Prevent review to sideline ‘extremists’

There has been a vigorous campaign in the UK these past few years by assorted groups and key individuals to block the political engagement of Muslim organisations. Hence the campaign against the MCB and others (mirroring the similar campaign against CAIR in the USA).

The tragic events of 7/7 gave a boost to those who wanted to see UK Muslim organisations sidelined. They argued that even though these Muslim organisations might not actually support terrorism or violent extremism, they were still non-violent extremists, and hence, were part of a continuum or conveyor-belt that led to AQ-inspired terrorism. This argument has been made repeatedly by a number of prominent Zionists and the Quilliam Foundation who have said that these organisations provide the ‘mood music’ in which AQ-inspired extremists thrive.

And from the briefings given to the papers over the past few days, it looks like this week’s much-delayed publication of the review into Prevent – the government’s strategy for preventing violent extremism, will also adopt this position. A position that is clearly intended to politically marginalise the largest Muslim groups in the country.

David Cameron gave a strong hint of things to come in his Munich speech back in February where he compared the relationship between major Muslim organisations and al-Qa’ida with the relationship between far-right groups and fascists:

“Would you allow far-right groups a share of public funds if they promise to help you lure young white men away from fascist terrorism? Of course not.”

As Githens and Lambert stated in an article last week, the PM’s argument:

“…betrays a lazy indifference to the theological, geographic, political and contextual differences that mark a hugely diverse range of groups and movements, from the millenarian to the worldly political, the non-violent to the extremely violent. It is the equivalent to saying that any form of right leaning politics succours fascism, and not bothering to disaggregate the historical trajectories of organisations such as the Tory Party, the US Republican Party, France’s Front Nationale and Mussolini’s Black Shirts.”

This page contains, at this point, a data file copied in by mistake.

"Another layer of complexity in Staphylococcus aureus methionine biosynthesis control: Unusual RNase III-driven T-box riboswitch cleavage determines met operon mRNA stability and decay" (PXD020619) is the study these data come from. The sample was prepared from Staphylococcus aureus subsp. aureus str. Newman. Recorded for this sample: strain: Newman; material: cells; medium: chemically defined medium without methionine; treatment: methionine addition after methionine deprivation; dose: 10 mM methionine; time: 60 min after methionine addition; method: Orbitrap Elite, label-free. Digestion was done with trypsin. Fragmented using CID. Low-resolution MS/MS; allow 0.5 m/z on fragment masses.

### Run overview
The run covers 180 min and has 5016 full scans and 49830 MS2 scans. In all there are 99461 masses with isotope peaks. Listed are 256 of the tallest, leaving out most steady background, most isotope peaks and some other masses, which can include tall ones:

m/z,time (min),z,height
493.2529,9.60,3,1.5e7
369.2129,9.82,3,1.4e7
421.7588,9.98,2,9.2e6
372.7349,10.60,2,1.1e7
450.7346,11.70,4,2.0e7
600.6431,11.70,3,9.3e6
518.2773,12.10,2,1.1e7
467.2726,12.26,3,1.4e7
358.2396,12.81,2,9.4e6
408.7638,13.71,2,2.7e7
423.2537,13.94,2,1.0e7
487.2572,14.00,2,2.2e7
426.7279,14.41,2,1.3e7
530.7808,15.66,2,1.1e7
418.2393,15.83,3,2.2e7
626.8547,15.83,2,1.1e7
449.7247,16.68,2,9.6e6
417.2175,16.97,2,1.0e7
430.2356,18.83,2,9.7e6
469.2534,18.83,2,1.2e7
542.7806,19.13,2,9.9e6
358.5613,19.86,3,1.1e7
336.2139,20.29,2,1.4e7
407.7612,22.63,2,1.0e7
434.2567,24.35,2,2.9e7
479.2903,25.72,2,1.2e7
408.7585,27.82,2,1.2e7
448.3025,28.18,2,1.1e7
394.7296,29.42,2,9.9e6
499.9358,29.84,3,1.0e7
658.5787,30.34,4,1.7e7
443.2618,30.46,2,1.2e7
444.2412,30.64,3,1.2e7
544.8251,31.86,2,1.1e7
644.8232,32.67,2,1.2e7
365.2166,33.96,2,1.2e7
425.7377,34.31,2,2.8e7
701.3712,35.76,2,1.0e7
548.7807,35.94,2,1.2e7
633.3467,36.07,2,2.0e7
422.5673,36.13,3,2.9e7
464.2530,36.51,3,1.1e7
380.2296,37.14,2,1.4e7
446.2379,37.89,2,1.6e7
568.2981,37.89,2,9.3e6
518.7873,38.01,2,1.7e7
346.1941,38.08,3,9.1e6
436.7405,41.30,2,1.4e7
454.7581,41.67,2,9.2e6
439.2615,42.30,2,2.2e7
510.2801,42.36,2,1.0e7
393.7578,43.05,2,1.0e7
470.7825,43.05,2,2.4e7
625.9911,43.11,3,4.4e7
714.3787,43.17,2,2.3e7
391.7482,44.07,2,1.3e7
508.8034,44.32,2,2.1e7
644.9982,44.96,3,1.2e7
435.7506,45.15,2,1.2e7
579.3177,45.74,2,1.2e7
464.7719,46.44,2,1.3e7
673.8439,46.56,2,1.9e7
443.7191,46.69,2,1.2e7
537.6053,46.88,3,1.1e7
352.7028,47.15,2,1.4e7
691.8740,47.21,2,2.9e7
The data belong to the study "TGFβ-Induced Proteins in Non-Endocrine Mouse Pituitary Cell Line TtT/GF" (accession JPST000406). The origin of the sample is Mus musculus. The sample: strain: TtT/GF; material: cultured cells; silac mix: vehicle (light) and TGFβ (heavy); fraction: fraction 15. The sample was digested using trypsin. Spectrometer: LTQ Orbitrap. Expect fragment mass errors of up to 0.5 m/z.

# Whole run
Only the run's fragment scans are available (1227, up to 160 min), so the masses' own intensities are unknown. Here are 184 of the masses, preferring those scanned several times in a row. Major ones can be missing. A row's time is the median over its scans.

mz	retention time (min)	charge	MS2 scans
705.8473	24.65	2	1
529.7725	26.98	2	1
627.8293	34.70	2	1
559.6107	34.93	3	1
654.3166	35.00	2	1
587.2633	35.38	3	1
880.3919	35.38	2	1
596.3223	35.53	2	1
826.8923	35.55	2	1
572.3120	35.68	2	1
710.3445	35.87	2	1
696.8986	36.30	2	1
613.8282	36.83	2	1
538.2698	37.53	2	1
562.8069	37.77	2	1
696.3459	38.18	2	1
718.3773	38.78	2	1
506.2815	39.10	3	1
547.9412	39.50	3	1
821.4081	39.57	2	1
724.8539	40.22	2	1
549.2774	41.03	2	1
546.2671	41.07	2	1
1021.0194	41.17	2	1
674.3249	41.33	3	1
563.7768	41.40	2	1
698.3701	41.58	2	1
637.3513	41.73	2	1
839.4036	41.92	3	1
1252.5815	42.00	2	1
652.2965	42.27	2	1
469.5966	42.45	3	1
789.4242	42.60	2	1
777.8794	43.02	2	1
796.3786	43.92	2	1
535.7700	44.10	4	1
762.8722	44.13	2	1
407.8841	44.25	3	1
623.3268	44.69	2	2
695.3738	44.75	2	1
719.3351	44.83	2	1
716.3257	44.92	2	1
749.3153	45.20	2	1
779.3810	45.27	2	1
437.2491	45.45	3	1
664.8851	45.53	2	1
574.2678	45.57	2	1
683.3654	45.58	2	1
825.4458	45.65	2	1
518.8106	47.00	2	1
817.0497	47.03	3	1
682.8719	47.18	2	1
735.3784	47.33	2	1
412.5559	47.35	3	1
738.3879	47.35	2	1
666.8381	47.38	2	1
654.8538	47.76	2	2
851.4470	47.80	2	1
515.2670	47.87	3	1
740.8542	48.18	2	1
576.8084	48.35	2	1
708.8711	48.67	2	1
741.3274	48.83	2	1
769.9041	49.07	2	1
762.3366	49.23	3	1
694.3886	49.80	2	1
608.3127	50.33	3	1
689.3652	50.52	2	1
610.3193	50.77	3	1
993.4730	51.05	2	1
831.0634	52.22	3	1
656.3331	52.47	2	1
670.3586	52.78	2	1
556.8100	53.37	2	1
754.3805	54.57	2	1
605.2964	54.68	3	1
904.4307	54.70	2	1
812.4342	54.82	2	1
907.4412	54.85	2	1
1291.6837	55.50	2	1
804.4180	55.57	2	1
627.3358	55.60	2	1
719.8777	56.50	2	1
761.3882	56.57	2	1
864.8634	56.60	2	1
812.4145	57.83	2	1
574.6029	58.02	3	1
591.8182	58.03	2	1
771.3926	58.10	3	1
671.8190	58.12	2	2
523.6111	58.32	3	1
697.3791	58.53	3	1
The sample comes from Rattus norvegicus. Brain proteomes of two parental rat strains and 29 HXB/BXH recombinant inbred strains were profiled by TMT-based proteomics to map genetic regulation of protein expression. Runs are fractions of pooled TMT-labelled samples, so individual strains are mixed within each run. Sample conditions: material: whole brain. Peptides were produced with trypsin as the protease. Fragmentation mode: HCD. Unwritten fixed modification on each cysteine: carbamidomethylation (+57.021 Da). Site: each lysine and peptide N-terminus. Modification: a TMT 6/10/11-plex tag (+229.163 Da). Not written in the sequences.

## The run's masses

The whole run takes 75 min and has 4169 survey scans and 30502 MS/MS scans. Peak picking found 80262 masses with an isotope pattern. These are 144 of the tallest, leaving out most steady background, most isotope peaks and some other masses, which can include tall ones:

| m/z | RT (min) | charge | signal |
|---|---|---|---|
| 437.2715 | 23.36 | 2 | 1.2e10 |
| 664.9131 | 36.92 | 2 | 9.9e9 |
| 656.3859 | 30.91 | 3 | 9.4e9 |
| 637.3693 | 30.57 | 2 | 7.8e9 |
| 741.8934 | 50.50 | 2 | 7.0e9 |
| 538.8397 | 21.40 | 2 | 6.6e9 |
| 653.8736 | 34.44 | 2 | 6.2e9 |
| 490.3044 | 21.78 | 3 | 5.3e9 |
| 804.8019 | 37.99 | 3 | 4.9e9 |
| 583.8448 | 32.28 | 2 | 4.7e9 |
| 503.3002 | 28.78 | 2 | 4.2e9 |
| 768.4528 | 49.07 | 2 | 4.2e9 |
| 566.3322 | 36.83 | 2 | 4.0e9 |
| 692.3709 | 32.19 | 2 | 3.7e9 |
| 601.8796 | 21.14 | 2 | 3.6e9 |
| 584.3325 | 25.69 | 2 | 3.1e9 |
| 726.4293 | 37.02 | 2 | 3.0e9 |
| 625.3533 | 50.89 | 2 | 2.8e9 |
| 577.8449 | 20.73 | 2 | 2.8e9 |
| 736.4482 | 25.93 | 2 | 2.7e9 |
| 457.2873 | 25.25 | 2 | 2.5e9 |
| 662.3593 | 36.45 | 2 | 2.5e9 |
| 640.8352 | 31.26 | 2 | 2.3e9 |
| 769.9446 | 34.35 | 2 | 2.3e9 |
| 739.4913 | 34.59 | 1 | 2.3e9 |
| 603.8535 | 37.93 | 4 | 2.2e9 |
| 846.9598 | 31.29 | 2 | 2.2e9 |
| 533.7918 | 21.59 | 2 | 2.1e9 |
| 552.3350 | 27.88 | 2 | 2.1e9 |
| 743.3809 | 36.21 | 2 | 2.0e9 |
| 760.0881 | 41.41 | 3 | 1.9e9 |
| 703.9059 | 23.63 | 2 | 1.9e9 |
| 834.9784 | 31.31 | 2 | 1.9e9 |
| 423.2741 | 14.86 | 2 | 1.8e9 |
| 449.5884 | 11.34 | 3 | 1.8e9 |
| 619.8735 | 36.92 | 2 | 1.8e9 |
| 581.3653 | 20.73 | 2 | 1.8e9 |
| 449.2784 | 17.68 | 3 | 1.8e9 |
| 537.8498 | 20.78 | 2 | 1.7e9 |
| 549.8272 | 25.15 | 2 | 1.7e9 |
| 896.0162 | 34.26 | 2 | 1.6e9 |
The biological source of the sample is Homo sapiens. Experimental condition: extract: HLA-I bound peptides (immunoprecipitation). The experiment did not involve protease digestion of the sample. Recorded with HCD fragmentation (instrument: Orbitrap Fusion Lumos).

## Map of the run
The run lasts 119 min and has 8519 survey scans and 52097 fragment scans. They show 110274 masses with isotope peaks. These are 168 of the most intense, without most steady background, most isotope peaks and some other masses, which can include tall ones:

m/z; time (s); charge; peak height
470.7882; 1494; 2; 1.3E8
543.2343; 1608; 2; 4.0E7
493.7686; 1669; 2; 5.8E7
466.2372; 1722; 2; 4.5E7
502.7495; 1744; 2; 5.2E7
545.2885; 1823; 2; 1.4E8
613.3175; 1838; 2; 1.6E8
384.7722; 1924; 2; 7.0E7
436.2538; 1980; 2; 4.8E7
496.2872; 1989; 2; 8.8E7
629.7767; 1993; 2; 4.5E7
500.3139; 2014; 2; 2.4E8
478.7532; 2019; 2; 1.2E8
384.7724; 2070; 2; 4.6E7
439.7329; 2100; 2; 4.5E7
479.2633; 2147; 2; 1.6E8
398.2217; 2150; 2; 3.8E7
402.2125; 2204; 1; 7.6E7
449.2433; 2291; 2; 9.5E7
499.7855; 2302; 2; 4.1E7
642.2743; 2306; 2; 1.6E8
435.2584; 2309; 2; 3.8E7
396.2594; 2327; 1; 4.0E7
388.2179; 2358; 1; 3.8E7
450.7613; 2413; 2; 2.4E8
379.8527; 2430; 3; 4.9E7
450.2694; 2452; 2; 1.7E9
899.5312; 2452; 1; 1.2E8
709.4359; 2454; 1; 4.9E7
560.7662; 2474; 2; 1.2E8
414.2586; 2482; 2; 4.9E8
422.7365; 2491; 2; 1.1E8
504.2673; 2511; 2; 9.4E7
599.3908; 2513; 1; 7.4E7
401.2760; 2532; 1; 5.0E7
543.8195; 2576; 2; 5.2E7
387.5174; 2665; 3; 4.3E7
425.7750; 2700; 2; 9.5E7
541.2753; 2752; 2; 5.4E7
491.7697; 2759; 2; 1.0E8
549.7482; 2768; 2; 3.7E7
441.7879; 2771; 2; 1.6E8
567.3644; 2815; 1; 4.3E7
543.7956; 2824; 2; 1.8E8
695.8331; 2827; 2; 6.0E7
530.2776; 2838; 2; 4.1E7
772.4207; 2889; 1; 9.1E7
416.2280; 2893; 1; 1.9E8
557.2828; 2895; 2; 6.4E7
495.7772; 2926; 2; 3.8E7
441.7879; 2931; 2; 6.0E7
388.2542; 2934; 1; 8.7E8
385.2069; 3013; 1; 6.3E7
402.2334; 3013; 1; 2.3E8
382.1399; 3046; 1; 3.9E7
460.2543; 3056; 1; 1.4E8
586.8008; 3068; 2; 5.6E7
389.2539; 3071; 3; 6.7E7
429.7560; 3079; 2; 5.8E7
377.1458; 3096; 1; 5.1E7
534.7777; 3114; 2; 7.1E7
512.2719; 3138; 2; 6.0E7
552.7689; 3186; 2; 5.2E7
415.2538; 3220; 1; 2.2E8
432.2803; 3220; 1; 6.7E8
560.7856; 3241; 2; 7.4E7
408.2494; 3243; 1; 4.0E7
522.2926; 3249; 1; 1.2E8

If the briefings to the papers prove to be accurate, then it would appear that Nick Clegg and others in government who want to see a more sensible approach to dealing with UK Muslims have lost the argument.

That would be a real shame. Because, if all lawful paths to seeking legitimate political participation and influence are blocked what is there but the unlawful path?

If Cameron heeds the advice of pro-Israeli hawks such as Michael Gove and the Policy Exchange crew, he may end up unwittingly giving succour to al-Qa’ida. That would be the supreme irony.

Update: See Bob Lambert’s excellent blog in the New Statesman today.

Update 2: Also a very good piece by the BBC’s Mark Easton here.

Update 3: Craig Murray posts a superb response having read the now released Prevent document.

This entry was posted in Extremism, Government, Zionism and tagged , , , , . Bookmark the permalink.

5 Responses to Prevent review to sideline ‘extremists’

  1. Brendan says: